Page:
I have a decision problem that I have formulated as a feasibility SDP. The answer to the decision problem depends on whether the SDP is feasible or not. It is known that a SDP can be solved to arbitrary precision in time that is polynomial in the input size as well as the precision value. Now can I claim that I have a polynomial time algorithm for my decision problem?

No, you can't. If you could, then you would, among other things, have a solution to what is known as the square root problem: given $a_1, \ldots, a_n,k$ determine whether $ \sum_{i=1}^n \sqrt{a_i} \leq k.$ This looks like a solvable problem  just compute the square roots but is actually difficult, because its unclear to what precision the square roots need to be computed. Now observe that this is equivalent to asking whether there is a point $(z_1, \ldots, z_n)$ that makes the following SDP feasible: $$ \sum_{i=1}^n z_i \leq k, ~~~z_i \geq 0, ~~~~\left( \matrix{ 1 & z_i \cr z_i & a_i} \right) \preceq 0$$ Finally, I suspect you would get better answers if you ask on cstheory.stackexchange.com, which is visited by many of the experts on these sorts of questions. 


Alex gave a good answer, but I would just like to highlight a subtle problem with your claim about polynomial time solvability of SDPs. This depends on having inner and outer bounding balls to the feasible sets as part of the input. As Alex showed, without the inner ball it can be hard to tell whether the feasible set is infeasible or just extremely small. Similarly, without the outer bounding ball it can be hard to tell whether the problem is infeasible or only admits extremely large feasible solutions. An example is the problem: \[ \text{minimize}\quad z_n \] \[ \text{subject to}\quad z_0 \geq 2, \quad \begin{bmatrix}1 & z_i \\\ z_i & z_{i+1}\end{bmatrix}\succeq 0. \] The optimal solution has $z_0 = 2$ and $z_{i+1} = z_i^2$ for all $i$, so $z_n = 2^{2^n}$. Even writing down the optimal objective value takes exponentially many bits in binary. It is conceivable that there is some other more compact but still useful encoding scheme (clearly there is for this particular problem, but this is just a toy example). However, I am not aware of any reasonable proposals for such an encoding. The moral of the story is that the complexity of solving general semidefinite programs is a much more subtle issue than the case of linear programs, a fact which is often downplayed.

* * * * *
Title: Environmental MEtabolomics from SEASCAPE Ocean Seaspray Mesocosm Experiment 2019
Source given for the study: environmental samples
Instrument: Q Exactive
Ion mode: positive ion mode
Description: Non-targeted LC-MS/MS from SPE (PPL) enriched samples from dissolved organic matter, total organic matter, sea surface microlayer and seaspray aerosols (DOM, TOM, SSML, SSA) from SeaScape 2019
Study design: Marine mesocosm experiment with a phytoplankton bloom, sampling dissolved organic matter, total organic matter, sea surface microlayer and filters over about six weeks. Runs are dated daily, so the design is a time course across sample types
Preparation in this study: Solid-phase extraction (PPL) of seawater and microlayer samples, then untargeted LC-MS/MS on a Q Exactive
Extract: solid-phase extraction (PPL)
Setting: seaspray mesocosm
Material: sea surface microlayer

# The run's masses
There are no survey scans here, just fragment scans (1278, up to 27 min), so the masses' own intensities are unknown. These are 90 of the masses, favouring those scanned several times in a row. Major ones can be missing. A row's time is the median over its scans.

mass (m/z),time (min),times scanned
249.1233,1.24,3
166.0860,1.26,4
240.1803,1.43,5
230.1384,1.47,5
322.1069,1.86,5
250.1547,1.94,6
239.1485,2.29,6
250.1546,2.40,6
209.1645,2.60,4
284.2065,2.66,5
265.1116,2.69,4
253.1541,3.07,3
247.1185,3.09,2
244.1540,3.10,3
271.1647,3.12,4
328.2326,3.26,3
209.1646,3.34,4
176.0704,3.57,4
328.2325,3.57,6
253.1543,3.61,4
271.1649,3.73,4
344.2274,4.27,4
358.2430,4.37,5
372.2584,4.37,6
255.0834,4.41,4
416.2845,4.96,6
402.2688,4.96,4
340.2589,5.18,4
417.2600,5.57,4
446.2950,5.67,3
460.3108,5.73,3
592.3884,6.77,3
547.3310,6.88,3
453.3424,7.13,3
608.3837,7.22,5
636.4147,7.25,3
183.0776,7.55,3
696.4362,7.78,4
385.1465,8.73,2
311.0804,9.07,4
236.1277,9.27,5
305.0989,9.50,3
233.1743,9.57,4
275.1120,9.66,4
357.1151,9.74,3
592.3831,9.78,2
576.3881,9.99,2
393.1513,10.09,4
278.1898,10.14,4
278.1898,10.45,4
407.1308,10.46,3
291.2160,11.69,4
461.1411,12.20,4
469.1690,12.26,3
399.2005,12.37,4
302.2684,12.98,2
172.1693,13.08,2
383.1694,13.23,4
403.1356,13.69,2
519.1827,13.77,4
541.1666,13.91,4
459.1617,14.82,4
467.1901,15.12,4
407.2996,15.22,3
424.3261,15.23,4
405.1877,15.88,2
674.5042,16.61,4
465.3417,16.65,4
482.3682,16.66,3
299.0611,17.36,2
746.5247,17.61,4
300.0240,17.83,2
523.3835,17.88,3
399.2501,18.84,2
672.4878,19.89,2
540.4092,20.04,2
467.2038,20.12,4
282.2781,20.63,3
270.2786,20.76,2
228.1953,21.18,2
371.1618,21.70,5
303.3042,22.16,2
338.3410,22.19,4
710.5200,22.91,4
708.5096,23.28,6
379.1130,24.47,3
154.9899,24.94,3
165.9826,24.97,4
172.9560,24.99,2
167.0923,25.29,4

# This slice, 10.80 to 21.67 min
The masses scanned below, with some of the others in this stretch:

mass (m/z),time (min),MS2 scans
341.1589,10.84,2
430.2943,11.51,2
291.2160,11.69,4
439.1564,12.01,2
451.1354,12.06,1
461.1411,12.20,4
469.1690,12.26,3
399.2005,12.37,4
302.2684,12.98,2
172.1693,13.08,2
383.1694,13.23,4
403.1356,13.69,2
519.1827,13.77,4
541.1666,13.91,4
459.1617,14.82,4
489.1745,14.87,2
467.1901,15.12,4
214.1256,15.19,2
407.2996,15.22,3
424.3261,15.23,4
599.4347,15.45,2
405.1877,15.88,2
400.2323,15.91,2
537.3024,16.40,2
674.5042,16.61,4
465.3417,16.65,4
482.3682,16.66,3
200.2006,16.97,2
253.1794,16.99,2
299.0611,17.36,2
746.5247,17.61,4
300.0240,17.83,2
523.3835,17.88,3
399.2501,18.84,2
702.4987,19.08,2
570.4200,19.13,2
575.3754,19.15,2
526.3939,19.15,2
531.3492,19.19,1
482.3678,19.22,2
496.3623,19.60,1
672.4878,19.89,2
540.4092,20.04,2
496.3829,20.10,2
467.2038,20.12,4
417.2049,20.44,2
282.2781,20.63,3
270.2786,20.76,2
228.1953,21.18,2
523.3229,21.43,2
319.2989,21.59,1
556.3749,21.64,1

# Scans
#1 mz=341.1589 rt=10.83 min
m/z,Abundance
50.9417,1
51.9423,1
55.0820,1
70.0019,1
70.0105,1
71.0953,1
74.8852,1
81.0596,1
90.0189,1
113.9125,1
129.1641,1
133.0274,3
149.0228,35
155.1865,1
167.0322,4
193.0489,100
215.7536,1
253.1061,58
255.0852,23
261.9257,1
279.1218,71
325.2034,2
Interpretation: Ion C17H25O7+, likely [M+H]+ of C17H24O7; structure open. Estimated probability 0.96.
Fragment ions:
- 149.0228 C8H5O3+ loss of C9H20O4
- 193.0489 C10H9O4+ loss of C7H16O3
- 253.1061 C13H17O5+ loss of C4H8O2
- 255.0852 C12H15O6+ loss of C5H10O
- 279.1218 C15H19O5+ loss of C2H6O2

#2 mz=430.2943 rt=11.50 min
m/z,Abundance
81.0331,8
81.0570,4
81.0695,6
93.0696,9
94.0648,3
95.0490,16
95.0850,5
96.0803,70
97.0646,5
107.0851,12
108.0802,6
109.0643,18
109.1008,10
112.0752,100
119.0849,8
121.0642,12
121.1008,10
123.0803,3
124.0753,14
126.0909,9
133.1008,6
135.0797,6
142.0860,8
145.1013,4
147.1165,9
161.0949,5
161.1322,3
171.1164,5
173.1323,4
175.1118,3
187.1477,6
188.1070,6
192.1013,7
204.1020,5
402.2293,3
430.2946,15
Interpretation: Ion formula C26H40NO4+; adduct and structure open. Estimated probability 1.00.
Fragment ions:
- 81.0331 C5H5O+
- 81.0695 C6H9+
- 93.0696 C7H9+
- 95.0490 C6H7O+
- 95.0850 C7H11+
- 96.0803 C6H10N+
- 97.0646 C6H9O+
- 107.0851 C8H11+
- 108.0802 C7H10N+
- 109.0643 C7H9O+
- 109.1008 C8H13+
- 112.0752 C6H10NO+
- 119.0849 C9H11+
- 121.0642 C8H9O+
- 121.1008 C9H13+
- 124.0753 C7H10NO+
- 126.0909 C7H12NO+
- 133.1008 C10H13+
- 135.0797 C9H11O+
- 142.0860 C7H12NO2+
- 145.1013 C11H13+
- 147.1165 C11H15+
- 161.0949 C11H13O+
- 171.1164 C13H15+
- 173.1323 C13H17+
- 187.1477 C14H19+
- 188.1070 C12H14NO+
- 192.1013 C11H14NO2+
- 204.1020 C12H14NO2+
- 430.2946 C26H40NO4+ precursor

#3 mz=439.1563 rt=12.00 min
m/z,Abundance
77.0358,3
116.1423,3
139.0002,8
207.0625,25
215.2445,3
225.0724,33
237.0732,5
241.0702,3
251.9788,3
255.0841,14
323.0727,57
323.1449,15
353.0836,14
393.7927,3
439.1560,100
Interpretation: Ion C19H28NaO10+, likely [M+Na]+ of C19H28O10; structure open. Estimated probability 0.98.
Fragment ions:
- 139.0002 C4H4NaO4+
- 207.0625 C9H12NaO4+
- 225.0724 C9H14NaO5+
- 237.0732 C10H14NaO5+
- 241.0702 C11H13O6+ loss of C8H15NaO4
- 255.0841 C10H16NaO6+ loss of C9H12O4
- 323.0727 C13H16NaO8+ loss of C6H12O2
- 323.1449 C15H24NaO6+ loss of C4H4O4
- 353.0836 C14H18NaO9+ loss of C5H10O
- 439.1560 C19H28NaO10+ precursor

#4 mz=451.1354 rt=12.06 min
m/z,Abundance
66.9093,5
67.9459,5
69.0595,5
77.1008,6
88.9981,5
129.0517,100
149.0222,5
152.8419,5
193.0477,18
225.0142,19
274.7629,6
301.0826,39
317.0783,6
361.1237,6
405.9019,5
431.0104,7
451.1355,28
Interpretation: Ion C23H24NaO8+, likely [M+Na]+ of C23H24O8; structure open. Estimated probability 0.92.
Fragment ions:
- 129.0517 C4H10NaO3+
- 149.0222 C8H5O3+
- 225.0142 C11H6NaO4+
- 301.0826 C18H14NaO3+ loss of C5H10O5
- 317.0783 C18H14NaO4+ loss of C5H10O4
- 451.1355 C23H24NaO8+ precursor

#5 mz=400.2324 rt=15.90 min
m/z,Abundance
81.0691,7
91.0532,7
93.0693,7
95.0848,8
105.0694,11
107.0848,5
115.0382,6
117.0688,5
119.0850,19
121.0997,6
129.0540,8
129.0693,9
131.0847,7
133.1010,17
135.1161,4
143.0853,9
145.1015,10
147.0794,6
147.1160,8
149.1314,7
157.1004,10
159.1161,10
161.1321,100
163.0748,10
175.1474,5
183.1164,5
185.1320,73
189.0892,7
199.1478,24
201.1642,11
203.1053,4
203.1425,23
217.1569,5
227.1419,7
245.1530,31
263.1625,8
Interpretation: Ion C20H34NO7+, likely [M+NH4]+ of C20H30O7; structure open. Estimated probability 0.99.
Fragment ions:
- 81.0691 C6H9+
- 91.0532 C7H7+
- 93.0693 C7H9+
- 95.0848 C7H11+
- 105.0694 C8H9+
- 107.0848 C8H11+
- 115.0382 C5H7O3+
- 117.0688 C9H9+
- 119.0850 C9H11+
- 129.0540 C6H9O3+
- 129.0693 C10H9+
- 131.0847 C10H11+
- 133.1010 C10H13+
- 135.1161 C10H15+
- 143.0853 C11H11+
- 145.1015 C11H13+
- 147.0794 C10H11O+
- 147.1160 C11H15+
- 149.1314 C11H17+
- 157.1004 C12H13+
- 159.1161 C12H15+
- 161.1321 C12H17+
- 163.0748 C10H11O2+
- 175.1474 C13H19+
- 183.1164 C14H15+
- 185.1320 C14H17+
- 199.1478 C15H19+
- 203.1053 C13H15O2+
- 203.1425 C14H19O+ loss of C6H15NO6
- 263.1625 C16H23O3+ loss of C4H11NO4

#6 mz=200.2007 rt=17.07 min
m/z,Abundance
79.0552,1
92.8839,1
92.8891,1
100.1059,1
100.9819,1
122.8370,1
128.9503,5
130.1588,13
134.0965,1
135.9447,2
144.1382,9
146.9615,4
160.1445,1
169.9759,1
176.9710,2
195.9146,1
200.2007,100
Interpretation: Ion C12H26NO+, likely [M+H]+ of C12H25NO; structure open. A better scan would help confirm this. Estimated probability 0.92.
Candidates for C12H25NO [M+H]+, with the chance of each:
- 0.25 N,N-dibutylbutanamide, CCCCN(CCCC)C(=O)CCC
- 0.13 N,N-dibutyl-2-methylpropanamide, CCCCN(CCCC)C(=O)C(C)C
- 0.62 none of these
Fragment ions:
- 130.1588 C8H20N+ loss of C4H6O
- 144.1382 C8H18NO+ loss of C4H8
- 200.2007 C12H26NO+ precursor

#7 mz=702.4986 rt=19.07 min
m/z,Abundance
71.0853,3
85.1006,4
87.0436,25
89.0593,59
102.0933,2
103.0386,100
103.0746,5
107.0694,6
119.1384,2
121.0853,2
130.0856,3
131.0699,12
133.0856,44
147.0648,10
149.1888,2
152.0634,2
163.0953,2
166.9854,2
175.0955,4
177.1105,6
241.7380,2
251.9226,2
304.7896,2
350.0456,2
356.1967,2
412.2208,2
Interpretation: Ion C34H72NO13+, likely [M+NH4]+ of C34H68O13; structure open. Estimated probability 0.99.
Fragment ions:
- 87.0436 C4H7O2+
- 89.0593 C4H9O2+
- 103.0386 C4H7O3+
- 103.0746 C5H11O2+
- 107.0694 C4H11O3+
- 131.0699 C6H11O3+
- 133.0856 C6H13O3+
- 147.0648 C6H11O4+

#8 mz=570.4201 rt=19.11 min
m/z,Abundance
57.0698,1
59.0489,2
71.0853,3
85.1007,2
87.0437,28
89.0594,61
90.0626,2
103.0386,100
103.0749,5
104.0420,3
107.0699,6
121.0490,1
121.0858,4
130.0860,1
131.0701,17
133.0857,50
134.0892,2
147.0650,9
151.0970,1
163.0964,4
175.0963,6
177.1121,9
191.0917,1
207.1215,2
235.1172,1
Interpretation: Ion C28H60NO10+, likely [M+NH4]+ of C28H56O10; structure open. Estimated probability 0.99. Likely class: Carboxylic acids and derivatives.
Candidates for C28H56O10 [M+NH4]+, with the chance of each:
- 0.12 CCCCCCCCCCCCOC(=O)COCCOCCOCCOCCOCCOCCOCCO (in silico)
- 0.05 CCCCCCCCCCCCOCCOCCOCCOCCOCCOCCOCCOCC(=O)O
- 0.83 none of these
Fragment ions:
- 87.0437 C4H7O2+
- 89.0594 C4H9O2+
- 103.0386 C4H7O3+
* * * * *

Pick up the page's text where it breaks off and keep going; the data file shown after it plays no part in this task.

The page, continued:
As already answered, the complexity of the SDP feasibility problem is unknown. Some interesting complexity results on this problem are contained in the following paper. @article{ramana1997exact, title={An exact duality theory for semidefinite programming and its complexity implications}, author={Ramana, M.V.}, journal={Mathematical Programming}, volume={77}, number={1}, pages={129162}, year={1997}, publisher={Springer} }